Independent travel, for many people, is more than just a hobby or a holiday activity – it’s a fundamentally life-changing experience. Whether it’s taking a gap year, heading off on a mid-20s career break or even taking off round the world once you’ve retired, travelling independently gives you a chance to take some time out from “normal” life, see the world differently and enjoy some incredible experiences.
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Not only that, it can be an incredible learning experience, teaching you not just about different parts of the planet, but also a lot about yourself.And that’s not the only benefit of travelling either – see our article “why do we travel?” for a fuller examination.
If you’re thinking of heading off travelling (and for the distinction between “travelling” and “taking a holiday” see below) then this handy guide should tell you a few things that you need to know to start your thought process. Think of it as a beginner travel planner. Something to help you move from dreaming about travelling to actually doing it.
What is Independent Travel?
Taken literally, independent travel means any trip that you organise by yourself – booking your own accommodation, transport and itinerary as opposed to going somewhere as part of a holiday package.
What it usually means is the kind of trip that involves travelling on a shoe-string, staying in hostels and prioritising experiences over luxury. Essentially, being less of a tourist and more of a traveller.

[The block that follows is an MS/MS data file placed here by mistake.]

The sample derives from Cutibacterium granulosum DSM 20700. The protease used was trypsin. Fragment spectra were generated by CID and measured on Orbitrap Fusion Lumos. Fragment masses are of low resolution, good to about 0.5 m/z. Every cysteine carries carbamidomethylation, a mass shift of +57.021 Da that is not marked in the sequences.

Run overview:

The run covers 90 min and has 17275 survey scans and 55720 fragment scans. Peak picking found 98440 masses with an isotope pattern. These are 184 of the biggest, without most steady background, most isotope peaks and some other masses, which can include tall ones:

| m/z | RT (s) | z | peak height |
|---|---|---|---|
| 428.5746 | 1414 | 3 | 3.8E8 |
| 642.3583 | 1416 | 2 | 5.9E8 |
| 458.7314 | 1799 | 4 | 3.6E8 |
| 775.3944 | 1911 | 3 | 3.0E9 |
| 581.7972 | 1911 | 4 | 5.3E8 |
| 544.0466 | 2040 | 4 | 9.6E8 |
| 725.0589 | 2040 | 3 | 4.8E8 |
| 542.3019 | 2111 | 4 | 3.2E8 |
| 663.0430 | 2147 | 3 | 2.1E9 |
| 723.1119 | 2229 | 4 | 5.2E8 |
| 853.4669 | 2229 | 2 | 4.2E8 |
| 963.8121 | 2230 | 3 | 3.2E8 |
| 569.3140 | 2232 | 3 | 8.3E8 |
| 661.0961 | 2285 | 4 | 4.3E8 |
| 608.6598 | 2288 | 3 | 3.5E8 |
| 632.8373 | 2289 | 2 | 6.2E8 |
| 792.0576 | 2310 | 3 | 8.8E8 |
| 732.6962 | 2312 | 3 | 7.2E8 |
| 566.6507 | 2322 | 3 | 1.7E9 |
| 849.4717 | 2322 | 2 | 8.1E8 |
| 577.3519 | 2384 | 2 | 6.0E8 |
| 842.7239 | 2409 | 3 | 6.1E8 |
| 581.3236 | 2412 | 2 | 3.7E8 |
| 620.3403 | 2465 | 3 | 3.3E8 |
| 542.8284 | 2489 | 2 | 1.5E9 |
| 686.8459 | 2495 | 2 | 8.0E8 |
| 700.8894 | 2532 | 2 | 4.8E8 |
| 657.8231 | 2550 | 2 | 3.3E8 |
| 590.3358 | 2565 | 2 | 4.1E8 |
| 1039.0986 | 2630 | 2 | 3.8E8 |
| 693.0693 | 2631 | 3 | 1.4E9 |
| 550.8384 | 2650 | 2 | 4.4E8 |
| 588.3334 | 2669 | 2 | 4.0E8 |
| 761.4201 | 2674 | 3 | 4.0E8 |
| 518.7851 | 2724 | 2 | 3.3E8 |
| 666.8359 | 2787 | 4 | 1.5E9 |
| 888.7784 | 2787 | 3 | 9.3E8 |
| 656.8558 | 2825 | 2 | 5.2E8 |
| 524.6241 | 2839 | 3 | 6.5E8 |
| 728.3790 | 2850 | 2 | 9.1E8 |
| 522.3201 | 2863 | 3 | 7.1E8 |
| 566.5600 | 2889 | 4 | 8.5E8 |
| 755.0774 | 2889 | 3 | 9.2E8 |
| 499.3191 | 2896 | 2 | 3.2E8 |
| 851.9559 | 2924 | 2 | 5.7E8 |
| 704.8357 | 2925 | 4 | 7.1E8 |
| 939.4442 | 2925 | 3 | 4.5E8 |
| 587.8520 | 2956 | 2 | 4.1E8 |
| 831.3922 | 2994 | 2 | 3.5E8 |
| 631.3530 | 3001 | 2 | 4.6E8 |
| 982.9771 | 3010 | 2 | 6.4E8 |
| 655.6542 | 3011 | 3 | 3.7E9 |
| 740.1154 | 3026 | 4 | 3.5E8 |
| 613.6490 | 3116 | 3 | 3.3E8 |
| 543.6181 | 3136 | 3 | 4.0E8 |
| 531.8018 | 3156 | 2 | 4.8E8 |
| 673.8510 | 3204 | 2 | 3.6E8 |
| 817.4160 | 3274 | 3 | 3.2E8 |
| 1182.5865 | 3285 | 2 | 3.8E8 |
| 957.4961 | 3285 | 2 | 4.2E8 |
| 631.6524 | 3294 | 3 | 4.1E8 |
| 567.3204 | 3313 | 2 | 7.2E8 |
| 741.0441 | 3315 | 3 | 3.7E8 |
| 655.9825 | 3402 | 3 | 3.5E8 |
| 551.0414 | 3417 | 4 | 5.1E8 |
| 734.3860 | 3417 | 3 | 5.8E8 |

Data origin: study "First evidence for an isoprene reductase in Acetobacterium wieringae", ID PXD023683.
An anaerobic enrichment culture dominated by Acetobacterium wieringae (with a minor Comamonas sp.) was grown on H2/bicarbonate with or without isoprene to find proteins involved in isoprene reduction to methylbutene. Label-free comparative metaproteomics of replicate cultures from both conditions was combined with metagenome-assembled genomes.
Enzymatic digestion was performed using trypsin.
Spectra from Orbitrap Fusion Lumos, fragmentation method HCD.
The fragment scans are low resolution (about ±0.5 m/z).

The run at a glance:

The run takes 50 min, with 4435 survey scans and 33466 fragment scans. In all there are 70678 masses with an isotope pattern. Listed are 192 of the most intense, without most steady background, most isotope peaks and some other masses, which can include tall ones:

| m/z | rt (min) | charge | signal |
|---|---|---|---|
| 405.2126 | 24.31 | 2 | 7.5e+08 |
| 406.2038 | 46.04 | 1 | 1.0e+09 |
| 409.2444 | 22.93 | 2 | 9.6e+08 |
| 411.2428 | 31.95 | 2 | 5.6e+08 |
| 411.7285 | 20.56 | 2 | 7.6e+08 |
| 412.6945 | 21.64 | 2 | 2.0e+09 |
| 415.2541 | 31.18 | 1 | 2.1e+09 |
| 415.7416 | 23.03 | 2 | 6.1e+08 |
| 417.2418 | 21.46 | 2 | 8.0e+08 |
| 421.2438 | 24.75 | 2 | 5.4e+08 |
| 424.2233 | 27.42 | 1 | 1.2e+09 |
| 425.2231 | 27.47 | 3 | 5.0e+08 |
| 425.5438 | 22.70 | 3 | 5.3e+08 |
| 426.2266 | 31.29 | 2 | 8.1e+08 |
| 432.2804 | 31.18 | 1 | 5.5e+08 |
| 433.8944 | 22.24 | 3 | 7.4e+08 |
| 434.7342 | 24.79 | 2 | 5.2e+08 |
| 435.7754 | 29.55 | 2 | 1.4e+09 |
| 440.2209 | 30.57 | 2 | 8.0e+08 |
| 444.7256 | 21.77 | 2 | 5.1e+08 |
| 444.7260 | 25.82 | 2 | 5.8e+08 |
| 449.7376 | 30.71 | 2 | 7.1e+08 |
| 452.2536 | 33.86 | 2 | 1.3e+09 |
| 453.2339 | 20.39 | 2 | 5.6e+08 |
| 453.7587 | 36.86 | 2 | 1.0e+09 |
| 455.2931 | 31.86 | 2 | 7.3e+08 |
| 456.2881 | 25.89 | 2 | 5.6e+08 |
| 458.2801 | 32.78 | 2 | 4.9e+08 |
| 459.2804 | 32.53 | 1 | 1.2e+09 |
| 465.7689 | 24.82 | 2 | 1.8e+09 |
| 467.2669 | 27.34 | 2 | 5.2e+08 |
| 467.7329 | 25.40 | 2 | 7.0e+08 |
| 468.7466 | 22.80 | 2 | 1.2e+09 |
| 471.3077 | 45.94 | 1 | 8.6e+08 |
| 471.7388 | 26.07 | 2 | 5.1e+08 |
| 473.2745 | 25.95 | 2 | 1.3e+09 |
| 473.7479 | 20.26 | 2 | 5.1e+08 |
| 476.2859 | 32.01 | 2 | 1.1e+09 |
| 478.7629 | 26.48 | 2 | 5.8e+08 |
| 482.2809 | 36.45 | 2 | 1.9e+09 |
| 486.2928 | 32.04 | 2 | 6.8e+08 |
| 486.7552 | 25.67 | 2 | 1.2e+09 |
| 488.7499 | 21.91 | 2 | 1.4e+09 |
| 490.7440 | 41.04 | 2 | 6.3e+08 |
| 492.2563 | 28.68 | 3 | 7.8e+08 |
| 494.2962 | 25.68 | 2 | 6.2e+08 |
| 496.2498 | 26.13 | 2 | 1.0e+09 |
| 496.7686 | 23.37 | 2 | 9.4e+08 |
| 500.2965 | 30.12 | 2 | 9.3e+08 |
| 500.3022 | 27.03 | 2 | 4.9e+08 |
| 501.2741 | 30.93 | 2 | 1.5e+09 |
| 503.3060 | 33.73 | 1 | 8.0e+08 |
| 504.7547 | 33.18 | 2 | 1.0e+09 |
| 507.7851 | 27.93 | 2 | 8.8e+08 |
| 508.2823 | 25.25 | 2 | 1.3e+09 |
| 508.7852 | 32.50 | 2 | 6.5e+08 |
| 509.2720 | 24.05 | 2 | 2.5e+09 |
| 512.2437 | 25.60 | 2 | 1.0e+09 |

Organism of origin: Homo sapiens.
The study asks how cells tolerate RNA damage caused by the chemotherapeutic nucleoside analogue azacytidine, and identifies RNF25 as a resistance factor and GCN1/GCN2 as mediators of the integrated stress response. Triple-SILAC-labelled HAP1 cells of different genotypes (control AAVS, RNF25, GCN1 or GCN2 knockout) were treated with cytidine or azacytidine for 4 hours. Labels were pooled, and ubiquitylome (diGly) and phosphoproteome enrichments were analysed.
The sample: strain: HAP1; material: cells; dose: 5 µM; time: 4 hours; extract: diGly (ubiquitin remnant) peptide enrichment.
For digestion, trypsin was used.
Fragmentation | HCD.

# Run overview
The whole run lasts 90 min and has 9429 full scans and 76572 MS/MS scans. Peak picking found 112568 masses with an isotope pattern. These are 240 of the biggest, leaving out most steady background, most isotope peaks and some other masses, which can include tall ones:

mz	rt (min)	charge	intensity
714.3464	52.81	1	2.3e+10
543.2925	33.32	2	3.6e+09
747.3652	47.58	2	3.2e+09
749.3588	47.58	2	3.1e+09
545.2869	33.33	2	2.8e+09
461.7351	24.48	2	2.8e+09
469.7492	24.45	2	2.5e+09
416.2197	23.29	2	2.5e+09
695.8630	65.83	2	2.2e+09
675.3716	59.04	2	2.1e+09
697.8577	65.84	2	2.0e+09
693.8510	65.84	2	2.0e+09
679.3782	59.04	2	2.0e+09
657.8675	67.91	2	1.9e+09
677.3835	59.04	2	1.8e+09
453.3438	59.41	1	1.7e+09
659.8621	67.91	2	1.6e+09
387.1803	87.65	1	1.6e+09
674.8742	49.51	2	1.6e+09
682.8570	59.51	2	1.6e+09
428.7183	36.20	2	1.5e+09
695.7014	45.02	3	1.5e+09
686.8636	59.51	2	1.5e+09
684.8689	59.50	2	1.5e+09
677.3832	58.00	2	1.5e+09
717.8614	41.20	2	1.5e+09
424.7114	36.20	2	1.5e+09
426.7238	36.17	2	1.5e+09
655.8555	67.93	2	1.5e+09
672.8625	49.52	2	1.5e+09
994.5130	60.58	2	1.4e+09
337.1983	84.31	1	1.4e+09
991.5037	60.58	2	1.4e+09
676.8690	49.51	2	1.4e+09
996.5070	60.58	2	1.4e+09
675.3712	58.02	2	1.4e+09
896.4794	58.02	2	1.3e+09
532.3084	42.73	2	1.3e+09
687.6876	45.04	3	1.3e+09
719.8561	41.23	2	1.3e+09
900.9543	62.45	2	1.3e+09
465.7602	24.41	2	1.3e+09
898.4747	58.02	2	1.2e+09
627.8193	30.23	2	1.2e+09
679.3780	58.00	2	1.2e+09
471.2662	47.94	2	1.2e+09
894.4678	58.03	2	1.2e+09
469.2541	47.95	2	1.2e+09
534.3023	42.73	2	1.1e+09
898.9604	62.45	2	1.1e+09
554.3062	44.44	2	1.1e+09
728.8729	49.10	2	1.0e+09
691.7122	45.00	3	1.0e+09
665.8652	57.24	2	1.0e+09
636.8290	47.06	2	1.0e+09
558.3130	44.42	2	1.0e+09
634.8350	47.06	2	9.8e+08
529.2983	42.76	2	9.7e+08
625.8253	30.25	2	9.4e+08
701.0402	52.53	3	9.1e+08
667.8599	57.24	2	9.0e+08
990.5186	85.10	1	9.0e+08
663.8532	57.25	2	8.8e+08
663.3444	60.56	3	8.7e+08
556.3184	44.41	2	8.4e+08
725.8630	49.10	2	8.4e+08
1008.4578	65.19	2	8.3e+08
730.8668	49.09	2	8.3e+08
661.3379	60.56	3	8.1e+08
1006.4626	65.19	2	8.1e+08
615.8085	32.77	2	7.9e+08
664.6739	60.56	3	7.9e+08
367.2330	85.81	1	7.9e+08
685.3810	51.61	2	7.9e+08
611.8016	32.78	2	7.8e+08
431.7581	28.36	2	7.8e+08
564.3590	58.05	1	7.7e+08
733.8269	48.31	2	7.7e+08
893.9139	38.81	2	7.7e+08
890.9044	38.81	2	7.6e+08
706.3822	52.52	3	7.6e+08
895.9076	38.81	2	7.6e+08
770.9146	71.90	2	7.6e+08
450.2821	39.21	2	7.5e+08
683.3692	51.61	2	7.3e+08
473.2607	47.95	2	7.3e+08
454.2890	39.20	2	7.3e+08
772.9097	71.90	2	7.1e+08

Traveller vs. Tourist – The Key Differences
This might seem like a silly distinction, but the two words do signify a difference in approach.
The word tourist usually implies someone who’s visiting a specific destination only for a short holiday before leaving to return to their everyday existence afterwards. It also carries the unfortunate connotation of someone who’s just there to look at things rather than become emotionally involved in anyway.
People who define themselves as travellers tend to be on the road for longer, with less of a fixed agenda in terms of destinations or timings. The length of their trip means they often don’t have an everyday existence they’re returning to.
“Travelling is about the journey, being a tourist is just about seeing the sights.”
They’re more likely to stay in a place for longer, perhaps working there and even settling eventually. The definition for traveller places more emphasis on the journey rather than the pleasure gained from reaching the destination.